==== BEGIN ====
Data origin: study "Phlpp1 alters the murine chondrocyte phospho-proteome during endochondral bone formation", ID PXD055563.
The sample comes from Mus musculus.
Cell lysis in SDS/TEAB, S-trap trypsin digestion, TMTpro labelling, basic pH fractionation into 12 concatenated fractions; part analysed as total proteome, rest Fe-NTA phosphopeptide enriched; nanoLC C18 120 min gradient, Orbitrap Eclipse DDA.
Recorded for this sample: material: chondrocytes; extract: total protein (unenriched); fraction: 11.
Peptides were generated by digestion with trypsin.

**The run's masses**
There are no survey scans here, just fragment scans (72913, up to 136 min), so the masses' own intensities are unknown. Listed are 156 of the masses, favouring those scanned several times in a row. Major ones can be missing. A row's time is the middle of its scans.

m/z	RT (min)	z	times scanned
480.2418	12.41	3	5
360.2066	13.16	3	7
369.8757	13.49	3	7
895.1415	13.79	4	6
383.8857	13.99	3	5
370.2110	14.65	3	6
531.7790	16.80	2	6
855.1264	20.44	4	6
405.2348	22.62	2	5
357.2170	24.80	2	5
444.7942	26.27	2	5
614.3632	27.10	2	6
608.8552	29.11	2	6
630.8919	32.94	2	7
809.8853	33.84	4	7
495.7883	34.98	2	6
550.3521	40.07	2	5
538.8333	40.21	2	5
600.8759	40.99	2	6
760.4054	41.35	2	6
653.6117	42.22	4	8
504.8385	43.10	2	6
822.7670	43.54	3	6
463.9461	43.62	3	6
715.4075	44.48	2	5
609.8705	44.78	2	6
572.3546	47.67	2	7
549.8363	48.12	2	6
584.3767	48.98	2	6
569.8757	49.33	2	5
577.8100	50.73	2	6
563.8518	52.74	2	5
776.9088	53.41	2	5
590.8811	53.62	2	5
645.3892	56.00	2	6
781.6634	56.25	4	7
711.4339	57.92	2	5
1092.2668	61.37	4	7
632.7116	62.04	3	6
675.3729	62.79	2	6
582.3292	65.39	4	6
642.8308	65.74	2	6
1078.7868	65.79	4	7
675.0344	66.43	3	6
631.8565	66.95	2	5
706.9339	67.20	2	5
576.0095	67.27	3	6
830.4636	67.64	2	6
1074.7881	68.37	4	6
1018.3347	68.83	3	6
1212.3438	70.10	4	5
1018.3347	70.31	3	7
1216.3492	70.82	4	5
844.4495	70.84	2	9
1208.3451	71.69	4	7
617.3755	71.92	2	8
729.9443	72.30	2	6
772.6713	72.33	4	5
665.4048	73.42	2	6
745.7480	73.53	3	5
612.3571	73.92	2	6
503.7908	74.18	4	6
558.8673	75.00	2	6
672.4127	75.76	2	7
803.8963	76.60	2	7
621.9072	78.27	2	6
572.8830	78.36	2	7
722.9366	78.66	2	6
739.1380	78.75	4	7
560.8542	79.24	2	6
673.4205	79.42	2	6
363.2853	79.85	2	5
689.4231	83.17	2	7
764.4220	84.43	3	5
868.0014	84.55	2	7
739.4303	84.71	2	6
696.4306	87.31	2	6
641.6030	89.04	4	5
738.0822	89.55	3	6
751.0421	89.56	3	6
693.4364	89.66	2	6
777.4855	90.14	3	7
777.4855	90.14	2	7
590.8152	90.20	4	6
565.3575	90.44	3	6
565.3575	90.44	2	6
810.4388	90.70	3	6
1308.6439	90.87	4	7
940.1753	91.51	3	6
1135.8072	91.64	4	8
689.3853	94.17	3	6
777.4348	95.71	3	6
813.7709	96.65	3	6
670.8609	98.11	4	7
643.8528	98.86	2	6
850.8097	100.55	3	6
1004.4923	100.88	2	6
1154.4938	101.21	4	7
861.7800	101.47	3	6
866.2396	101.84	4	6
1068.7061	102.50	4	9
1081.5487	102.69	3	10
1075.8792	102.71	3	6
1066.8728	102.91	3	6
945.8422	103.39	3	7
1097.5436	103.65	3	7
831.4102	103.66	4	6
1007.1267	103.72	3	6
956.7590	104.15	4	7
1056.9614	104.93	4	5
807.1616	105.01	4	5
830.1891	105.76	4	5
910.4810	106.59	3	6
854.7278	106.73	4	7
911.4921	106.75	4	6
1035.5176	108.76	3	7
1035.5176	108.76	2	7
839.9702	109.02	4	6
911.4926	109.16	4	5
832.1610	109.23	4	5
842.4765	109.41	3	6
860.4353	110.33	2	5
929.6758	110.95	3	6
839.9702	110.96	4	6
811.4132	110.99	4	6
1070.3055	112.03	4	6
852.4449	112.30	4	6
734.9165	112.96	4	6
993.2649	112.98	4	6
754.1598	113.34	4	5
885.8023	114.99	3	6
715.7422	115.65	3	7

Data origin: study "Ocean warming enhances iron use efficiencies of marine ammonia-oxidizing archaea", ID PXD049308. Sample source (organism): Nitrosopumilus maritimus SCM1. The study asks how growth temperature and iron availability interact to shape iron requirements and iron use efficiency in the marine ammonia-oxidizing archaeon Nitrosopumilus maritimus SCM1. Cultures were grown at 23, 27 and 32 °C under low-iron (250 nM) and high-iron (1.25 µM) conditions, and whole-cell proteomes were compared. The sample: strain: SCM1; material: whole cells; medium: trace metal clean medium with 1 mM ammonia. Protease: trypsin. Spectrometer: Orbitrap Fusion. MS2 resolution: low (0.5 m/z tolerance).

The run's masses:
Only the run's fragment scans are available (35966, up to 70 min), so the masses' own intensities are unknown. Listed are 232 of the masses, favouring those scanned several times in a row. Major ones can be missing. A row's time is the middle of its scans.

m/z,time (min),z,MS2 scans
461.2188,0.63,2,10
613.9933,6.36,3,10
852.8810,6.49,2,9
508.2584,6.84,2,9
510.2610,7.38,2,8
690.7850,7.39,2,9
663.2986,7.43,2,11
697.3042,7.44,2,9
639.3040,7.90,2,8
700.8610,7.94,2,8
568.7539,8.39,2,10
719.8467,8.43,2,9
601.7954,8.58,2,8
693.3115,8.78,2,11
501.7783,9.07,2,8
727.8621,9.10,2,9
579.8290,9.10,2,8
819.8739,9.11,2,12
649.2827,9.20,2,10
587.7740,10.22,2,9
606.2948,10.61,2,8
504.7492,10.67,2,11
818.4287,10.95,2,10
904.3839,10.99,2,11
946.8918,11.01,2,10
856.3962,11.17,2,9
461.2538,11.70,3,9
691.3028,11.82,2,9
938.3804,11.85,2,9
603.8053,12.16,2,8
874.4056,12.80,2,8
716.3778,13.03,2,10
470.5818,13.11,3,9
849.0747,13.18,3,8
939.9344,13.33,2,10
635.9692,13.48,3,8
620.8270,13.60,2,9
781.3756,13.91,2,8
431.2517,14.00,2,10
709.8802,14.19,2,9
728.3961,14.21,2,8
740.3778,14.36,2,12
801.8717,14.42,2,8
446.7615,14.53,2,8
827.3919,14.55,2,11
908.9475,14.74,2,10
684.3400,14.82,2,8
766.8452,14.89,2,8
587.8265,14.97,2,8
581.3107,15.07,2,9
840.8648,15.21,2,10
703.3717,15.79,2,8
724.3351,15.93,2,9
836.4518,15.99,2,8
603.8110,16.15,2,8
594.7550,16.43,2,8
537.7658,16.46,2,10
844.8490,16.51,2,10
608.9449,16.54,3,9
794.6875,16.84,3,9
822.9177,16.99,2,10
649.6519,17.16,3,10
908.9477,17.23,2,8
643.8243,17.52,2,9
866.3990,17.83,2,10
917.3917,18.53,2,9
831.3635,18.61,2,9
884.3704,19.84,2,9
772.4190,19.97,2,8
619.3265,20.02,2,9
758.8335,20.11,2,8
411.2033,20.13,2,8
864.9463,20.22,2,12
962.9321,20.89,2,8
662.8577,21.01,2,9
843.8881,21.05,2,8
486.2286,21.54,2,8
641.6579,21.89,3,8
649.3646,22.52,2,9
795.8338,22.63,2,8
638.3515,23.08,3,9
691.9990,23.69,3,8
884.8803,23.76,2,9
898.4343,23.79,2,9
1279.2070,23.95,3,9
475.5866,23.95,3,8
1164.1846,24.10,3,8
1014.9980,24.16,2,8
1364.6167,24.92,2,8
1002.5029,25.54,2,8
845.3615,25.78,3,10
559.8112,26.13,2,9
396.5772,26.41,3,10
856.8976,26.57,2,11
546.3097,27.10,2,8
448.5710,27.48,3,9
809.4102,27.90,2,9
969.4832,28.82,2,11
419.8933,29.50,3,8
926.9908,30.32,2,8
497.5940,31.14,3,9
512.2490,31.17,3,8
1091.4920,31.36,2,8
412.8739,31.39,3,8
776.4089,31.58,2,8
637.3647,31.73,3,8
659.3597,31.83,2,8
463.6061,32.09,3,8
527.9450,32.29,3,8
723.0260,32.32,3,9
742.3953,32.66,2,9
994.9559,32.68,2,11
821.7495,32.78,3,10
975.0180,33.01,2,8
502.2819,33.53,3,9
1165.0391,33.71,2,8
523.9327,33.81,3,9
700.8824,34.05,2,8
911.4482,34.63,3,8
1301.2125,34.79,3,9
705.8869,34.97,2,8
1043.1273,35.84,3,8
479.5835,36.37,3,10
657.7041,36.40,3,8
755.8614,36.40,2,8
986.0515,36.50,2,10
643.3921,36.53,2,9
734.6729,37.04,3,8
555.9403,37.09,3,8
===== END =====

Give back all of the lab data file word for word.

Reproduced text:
Data origin: study "Phlpp1 alters the murine chondrocyte phospho-proteome during endochondral bone formation", ID PXD055563.
The sample comes from Mus musculus.
Cell lysis in SDS/TEAB, S-trap trypsin digestion, TMTpro labelling, basic pH fractionation into 12 concatenated fractions; part analysed as total proteome, rest Fe-NTA phosphopeptide enriched; nanoLC C18 120 min gradient, Orbitrap Eclipse DDA.
Recorded for this sample: material: chondrocytes; extract: total protein (unenriched); fraction: 11.
Peptides were generated by digestion with trypsin.

**The run's masses**
There are no survey scans here, just fragment scans (72913, up to 136 min), so the masses' own intensities are unknown. Listed are 156 of the masses, favouring those scanned several times in a row. Major ones can be missing. A row's time is the middle of its scans.

m/z	RT (min)	z	times scanned
480.2418	12.41	3	5
360.2066	13.16	3	7
369.8757	13.49	3	7
895.1415	13.79	4	6
383.8857	13.99	3	5
370.2110	14.65	3	6
531.7790	16.80	2	6
855.1264	20.44	4	6
405.2348	22.62	2	5
357.2170	24.80	2	5
444.7942	26.27	2	5
614.3632	27.10	2	6
608.8552	29.11	2	6
630.8919	32.94	2	7
809.8853	33.84	4	7
495.7883	34.98	2	6
550.3521	40.07	2	5
538.8333	40.21	2	5
600.8759	40.99	2	6
760.4054	41.35	2	6
653.6117	42.22	4	8
504.8385	43.10	2	6
822.7670	43.54	3	6
463.9461	43.62	3	6
715.4075	44.48	2	5
609.8705	44.78	2	6
572.3546	47.67	2	7
549.8363	48.12	2	6
584.3767	48.98	2	6
569.8757	49.33	2	5
577.8100	50.73	2	6
563.8518	52.74	2	5
776.9088	53.41	2	5
590.8811	53.62	2	5
645.3892	56.00	2	6
781.6634	56.25	4	7
711.4339	57.92	2	5
1092.2668	61.37	4	7
632.7116	62.04	3	6
675.3729	62.79	2	6
582.3292	65.39	4	6
642.8308	65.74	2	6
1078.7868	65.79	4	7
675.0344	66.43	3	6
631.8565	66.95	2	5
706.9339	67.20	2	5
576.0095	67.27	3	6
830.4636	67.64	2	6
1074.7881	68.37	4	6
1018.3347	68.83	3	6
1212.3438	70.10	4	5
1018.3347	70.31	3	7
1216.3492	70.82	4	5
844.4495	70.84	2	9
1208.3451	71.69	4	7
617.3755	71.92	2	8
729.9443	72.30	2	6
772.6713	72.33	4	5
665.4048	73.42	2	6
745.7480	73.53	3	5
612.3571	73.92	2	6
503.7908	74.18	4	6
558.8673	75.00	2	6
672.4127	75.76	2	7
803.8963	76.60	2	7
621.9072	78.27	2	6
572.8830	78.36	2	7
722.9366	78.66	2	6
739.1380	78.75	4	7
560.8542	79.24	2	6
673.4205	79.42	2	6
363.2853	79.85	2	5
689.4231	83.17	2	7
764.4220	84.43	3	5
868.0014	84.55	2	7
739.4303	84.71	2	6
696.4306	87.31	2	6
641.6030	89.04	4	5
738.0822	89.55	3	6
751.0421	89.56	3	6
693.4364	89.66	2	6
777.4855	90.14	3	7
777.4855	90.14	2	7
590.8152	90.20	4	6
565.3575	90.44	3	6
565.3575	90.44	2	6
810.4388	90.70	3	6
1308.6439	90.87	4	7
940.1753	91.51	3	6
1135.8072	91.64	4	8
689.3853	94.17	3	6
777.4348	95.71	3	6
813.7709	96.65	3	6
670.8609	98.11	4	7
643.8528	98.86	2	6
850.8097	100.55	3	6
1004.4923	100.88	2	6
1154.4938	101.21	4	7
861.7800	101.47	3	6
866.2396	101.84	4	6
1068.7061	102.50	4	9
1081.5487	102.69	3	10
1075.8792	102.71	3	6
1066.8728	102.91	3	6
945.8422	103.39	3	7
1097.5436	103.65	3	7
831.4102	103.66	4	6
1007.1267	103.72	3	6
956.7590	104.15	4	7
1056.9614	104.93	4	5
807.1616	105.01	4	5
830.1891	105.76	4	5
910.4810	106.59	3	6
854.7278	106.73	4	7
911.4921	106.75	4	6
1035.5176	108.76	3	7
1035.5176	108.76	2	7
839.9702	109.02	4	6
911.4926	109.16	4	5
832.1610	109.23	4	5
842.4765	109.41	3	6
860.4353	110.33	2	5
929.6758	110.95	3	6
839.9702	110.96	4	6
811.4132	110.99	4	6
1070.3055	112.03	4	6
852.4449	112.30	4	6
734.9165	112.96	4	6
993.2649	112.98	4	6
754.1598	113.34	4	5
885.8023	114.99	3	6
715.7422	115.65	3	7

Data origin: study "Ocean warming enhances iron use efficiencies of marine ammonia-oxidizing archaea", ID PXD049308. Sample source (organism): Nitrosopumilus maritimus SCM1. The study asks how growth temperature and iron availability interact to shape iron requirements and iron use efficiency in the marine ammonia-oxidizing archaeon Nitrosopumilus maritimus SCM1. Cultures were grown at 23, 27 and 32 °C under low-iron (250 nM) and high-iron (1.25 µM) conditions, and whole-cell proteomes were compared. The sample: strain: SCM1; material: whole cells; medium: trace metal clean medium with 1 mM ammonia. Protease: trypsin. Spectrometer: Orbitrap Fusion. MS2 resolution: low (0.5 m/z tolerance).

The run's masses:
Only the run's fragment scans are available (35966, up to 70 min), so the masses' own intensities are unknown. Listed are 232 of the masses, favouring those scanned several times in a row. Major ones can be missing. A row's time is the middle of its scans.

m/z,time (min),z,MS2 scans
461.2188,0.63,2,10
613.9933,6.36,3,10
852.8810,6.49,2,9
508.2584,6.84,2,9
510.2610,7.38,2,8
690.7850,7.39,2,9
663.2986,7.43,2,11
697.3042,7.44,2,9
639.3040,7.90,2,8
700.8610,7.94,2,8
568.7539,8.39,2,10
719.8467,8.43,2,9
601.7954,8.58,2,8
693.3115,8.78,2,11
501.7783,9.07,2,8
727.8621,9.10,2,9
579.8290,9.10,2,8
819.8739,9.11,2,12
649.2827,9.20,2,10
587.7740,10.22,2,9
606.2948,10.61,2,8
504.7492,10.67,2,11
818.4287,10.95,2,10
904.3839,10.99,2,11
946.8918,11.01,2,10
856.3962,11.17,2,9
461.2538,11.70,3,9
691.3028,11.82,2,9
938.3804,11.85,2,9
603.8053,12.16,2,8
874.4056,12.80,2,8
716.3778,13.03,2,10
470.5818,13.11,3,9
849.0747,13.18,3,8
939.9344,13.33,2,10
635.9692,13.48,3,8
620.8270,13.60,2,9
781.3756,13.91,2,8
431.2517,14.00,2,10
709.8802,14.19,2,9
728.3961,14.21,2,8
740.3778,14.36,2,12
801.8717,14.42,2,8
446.7615,14.53,2,8
827.3919,14.55,2,11
908.9475,14.74,2,10
684.3400,14.82,2,8
766.8452,14.89,2,8
587.8265,14.97,2,8
581.3107,15.07,2,9
840.8648,15.21,2,10
703.3717,15.79,2,8
724.3351,15.93,2,9
836.4518,15.99,2,8
603.8110,16.15,2,8
594.7550,16.43,2,8
537.7658,16.46,2,10
844.8490,16.51,2,10
608.9449,16.54,3,9
794.6875,16.84,3,9
822.9177,16.99,2,10
649.6519,17.16,3,10
908.9477,17.23,2,8
643.8243,17.52,2,9
866.3990,17.83,2,10
917.3917,18.53,2,9
831.3635,18.61,2,9
884.3704,19.84,2,9
772.4190,19.97,2,8
619.3265,20.02,2,9
758.8335,20.11,2,8
411.2033,20.13,2,8
864.9463,20.22,2,12
962.9321,20.89,2,8
662.8577,21.01,2,9
843.8881,21.05,2,8
486.2286,21.54,2,8
641.6579,21.89,3,8
649.3646,22.52,2,9
795.8338,22.63,2,8
638.3515,23.08,3,9
691.9990,23.69,3,8
884.8803,23.76,2,9
898.4343,23.79,2,9
1279.2070,23.95,3,9
475.5866,23.95,3,8
1164.1846,24.10,3,8
1014.9980,24.16,2,8
1364.6167,24.92,2,8
1002.5029,25.54,2,8
845.3615,25.78,3,10
559.8112,26.13,2,9
396.5772,26.41,3,10
856.8976,26.57,2,11
546.3097,27.10,2,8
448.5710,27.48,3,9
809.4102,27.90,2,9
969.4832,28.82,2,11
419.8933,29.50,3,8
926.9908,30.32,2,8
497.5940,31.14,3,9
512.2490,31.17,3,8
1091.4920,31.36,2,8
412.8739,31.39,3,8
776.4089,31.58,2,8
637.3647,31.73,3,8
659.3597,31.83,2,8
463.6061,32.09,3,8
527.9450,32.29,3,8
723.0260,32.32,3,9
742.3953,32.66,2,9
994.9559,32.68,2,11
821.7495,32.78,3,10
975.0180,33.01,2,8
502.2819,33.53,3,9
1165.0391,33.71,2,8
523.9327,33.81,3,9
700.8824,34.05,2,8
911.4482,34.63,3,8
1301.2125,34.79,3,9
705.8869,34.97,2,8
1043.1273,35.84,3,8
479.5835,36.37,3,10
657.7041,36.40,3,8
755.8614,36.40,2,8
986.0515,36.50,2,10
643.3921,36.53,2,9
734.6729,37.04,3,8
555.9403,37.09,3,8